Utah Jazz: Magic coach fondly remembers time as Jazz player
Utah Jazz • The Magic have won two straight on the road.
Published: December 12, 2012 12:48PM
Updated: December 5, 2012 05:39PM

Jacque Vaughn credited Jerry Sloan, spoke of the value of John Stockton and was reverent about Karl Malone in his first return to Utah as an NBA coach.

Vaughn, whose Orlando Magic play the Jazz at EnergySolutions Arena at 7 p.m. Wednesday, spoke flowingly following his team’s shoot around about four seasons spent with the Jazz after being drafted in 1997.

“Some great friends along the way,” said Vaughn, who at 37 is the NBA’s youngest current coach. “I had great veteran guys who I was able to sit next to and see their focus and approach to each game and approach to practice and what it took to survive in this league. I’ve always said I’m proud of that, and I owe those guys.”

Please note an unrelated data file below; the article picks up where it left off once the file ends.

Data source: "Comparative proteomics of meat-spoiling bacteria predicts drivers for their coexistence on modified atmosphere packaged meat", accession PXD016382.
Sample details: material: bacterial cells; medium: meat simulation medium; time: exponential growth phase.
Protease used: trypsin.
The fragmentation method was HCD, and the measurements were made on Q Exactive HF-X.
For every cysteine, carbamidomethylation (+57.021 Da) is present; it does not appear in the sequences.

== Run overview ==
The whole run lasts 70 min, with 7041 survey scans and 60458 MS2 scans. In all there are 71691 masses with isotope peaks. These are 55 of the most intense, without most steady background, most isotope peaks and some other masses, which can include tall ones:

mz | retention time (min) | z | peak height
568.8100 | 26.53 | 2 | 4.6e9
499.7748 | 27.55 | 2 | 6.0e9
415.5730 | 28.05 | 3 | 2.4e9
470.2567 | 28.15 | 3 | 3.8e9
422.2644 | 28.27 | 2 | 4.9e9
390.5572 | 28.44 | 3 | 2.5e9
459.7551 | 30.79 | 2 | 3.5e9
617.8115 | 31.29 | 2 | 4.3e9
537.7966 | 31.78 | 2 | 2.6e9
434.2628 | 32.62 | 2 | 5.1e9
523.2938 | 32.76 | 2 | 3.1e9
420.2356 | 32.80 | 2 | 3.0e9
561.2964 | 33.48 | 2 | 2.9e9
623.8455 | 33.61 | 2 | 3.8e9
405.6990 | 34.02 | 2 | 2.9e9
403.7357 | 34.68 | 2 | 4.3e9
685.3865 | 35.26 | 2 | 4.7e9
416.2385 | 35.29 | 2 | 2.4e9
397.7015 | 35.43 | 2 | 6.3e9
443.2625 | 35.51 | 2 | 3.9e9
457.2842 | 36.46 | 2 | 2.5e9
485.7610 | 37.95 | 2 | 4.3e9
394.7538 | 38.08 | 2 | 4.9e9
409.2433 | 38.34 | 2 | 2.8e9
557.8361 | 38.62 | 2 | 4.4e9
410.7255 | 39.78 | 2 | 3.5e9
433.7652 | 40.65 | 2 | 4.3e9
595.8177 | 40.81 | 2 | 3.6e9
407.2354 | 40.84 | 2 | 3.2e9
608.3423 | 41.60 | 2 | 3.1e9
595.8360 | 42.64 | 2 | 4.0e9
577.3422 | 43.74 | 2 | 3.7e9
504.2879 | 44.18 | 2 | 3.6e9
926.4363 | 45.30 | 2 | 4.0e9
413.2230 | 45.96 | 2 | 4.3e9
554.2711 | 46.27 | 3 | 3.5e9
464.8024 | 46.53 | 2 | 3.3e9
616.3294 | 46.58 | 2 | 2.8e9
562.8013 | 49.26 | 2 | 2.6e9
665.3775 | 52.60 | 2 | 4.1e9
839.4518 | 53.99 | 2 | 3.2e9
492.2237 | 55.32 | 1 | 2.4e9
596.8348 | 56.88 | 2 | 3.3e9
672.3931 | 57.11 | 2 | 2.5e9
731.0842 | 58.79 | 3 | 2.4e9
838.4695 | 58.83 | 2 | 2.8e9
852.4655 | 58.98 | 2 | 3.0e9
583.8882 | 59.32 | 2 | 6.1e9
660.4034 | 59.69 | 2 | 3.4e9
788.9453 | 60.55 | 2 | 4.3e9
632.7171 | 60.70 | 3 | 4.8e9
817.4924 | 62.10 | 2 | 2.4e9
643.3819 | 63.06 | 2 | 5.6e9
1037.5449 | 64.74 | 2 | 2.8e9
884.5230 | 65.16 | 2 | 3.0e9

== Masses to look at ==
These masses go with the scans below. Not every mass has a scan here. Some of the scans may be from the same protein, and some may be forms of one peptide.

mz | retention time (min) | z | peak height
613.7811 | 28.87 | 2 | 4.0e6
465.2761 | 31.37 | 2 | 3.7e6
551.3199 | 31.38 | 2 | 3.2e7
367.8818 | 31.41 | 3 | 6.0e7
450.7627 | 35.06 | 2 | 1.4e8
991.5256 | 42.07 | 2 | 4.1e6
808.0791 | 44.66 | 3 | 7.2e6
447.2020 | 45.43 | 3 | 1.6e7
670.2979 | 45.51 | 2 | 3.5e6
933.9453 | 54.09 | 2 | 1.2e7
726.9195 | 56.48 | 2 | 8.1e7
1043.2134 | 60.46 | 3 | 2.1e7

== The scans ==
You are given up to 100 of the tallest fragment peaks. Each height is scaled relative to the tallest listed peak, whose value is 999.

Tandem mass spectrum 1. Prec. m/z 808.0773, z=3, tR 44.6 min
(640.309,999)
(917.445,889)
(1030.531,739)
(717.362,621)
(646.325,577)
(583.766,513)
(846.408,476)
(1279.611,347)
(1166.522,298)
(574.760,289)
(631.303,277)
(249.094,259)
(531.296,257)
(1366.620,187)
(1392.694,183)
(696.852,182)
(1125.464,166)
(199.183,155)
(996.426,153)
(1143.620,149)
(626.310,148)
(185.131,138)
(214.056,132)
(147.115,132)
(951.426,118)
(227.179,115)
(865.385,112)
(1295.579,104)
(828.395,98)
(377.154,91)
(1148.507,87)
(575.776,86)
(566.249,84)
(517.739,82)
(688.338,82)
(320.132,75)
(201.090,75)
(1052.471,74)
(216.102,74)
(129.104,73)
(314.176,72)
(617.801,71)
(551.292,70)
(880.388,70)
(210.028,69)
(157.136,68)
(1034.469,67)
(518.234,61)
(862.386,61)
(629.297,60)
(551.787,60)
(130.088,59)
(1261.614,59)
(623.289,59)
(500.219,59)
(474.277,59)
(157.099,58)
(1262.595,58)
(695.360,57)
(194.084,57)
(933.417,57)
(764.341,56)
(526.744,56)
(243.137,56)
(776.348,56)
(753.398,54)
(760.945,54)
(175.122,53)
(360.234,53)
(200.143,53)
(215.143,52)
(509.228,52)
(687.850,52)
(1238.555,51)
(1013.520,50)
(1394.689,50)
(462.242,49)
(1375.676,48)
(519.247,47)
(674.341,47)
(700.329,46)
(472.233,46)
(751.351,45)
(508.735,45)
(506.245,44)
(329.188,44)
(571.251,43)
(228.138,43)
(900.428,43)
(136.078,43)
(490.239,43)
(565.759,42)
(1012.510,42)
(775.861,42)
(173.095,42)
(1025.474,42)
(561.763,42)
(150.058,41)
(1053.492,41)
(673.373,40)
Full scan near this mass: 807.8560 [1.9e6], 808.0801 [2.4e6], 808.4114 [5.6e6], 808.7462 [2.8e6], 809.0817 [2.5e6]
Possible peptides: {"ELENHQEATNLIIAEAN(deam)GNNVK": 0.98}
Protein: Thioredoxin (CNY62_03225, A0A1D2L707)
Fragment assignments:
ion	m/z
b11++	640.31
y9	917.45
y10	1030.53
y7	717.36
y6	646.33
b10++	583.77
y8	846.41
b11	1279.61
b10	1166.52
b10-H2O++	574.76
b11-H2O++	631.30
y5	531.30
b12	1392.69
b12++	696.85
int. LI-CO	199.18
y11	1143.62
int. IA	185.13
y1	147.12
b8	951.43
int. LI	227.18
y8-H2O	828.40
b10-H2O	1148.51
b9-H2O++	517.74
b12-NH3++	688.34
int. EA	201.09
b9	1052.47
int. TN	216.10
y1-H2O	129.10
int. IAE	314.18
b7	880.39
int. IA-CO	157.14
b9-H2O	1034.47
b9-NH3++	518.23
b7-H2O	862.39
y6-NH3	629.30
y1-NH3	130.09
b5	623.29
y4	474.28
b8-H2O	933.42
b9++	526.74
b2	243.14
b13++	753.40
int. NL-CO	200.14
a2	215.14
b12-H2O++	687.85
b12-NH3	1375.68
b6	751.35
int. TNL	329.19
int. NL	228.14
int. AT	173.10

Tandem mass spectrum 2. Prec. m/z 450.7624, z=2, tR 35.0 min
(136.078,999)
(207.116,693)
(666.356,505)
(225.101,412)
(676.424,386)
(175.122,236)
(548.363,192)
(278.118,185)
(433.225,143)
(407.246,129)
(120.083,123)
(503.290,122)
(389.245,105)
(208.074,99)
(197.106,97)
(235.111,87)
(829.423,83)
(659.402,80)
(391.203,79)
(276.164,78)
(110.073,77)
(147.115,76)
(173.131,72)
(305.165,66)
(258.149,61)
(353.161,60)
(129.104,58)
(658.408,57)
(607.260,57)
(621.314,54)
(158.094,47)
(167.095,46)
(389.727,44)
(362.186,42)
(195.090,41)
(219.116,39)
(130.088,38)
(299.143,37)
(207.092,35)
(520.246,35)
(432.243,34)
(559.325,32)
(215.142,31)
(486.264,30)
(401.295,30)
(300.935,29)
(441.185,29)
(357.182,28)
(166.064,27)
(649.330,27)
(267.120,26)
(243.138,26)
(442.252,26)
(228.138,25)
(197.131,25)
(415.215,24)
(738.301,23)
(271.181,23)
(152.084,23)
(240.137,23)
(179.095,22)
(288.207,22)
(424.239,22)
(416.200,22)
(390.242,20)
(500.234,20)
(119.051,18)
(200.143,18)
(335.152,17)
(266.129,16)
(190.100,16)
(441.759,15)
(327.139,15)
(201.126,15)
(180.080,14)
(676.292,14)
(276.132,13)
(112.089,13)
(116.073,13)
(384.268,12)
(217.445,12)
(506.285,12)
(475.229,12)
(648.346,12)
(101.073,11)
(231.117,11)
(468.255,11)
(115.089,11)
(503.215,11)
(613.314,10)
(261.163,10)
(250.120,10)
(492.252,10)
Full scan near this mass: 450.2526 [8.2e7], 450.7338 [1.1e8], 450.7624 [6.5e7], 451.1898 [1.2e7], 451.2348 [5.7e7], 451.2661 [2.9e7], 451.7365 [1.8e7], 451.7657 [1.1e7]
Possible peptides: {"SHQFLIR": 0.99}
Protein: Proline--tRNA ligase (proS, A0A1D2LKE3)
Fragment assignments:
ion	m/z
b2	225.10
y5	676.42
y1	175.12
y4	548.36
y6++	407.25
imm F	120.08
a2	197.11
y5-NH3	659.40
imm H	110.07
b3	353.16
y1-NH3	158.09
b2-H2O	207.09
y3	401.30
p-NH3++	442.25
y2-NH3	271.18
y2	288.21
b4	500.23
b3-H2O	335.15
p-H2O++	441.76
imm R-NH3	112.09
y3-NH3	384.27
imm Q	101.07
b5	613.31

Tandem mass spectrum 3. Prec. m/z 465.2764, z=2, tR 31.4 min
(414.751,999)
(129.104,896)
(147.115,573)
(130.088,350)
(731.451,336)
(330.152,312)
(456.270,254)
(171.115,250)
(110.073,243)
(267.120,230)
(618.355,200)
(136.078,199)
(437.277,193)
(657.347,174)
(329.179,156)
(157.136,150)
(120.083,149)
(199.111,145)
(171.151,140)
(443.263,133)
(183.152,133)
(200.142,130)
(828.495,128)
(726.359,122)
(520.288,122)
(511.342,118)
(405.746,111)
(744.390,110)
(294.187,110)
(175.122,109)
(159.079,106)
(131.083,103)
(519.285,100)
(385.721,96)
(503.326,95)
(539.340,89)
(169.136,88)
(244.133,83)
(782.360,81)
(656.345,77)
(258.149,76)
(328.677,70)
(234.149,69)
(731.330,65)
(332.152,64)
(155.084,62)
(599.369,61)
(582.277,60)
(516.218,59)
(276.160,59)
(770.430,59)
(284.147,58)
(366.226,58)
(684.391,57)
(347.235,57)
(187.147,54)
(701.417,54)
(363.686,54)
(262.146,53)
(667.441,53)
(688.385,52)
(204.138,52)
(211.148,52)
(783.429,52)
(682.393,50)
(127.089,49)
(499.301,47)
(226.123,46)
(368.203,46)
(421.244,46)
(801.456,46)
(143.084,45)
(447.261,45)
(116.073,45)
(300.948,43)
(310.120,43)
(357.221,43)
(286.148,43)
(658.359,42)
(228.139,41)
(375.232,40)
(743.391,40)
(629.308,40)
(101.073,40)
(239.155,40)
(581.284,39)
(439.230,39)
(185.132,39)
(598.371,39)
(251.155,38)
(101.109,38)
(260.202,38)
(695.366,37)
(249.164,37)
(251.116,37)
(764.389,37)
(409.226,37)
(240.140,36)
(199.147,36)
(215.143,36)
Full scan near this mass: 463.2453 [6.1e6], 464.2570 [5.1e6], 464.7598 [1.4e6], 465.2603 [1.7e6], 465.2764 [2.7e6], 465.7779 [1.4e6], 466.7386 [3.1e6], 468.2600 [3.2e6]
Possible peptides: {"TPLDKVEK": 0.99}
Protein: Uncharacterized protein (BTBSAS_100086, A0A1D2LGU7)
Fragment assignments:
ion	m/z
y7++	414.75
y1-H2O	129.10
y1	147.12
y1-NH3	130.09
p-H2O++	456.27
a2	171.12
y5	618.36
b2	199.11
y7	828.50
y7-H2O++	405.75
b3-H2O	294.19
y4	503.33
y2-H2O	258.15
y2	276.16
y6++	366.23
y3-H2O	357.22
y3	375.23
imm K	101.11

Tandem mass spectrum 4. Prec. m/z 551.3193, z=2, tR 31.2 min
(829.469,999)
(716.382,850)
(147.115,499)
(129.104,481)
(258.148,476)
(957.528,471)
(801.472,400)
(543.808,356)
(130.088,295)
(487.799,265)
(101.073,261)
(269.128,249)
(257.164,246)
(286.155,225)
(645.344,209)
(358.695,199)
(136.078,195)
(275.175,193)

Vaughn’s Magic enter the game at 7-10 but seem to be heading in a better direction than the Jazz, who have lost three straight. Orlando has won two straight on the road over the Los Angeles Lakers and Golden State.

“I think they move the ball extremely well,” Jazz point guard Mo Williams said. “They play extremely unselfish, they play extremely hard. Those are probably the most difficult teams to prepare for because you have to match their energy.”

The Magic seem to be matching the energy Vaughn played with for four seasons backing up Stockton, including on the 1998 team that lost to the Chicago Bulls in the finals.

“John was at every single practice,” Vaughn said. “Even as a rookie, he was in line in front of me in every single drill.”

Of Malone, he said: “Karl was unbelievable. His approach, his physicality, his taking care of his body, his work ethic. It was great for a young guy to see.”

And of course there was Sloan. The longtime Jazz coach frequently watches Jazz games from the middle of the lower bowl. If he attends Wednesday, he’ll watch two former Jazz players coach against one another.

“Playing for coach Sloan,” Vaughn said, “there’s a lot of lessons that I still go back to. One of them is that you approach this like a job and you’re professional about it.”

boram@sltrib.com

Twitter: @tribjazz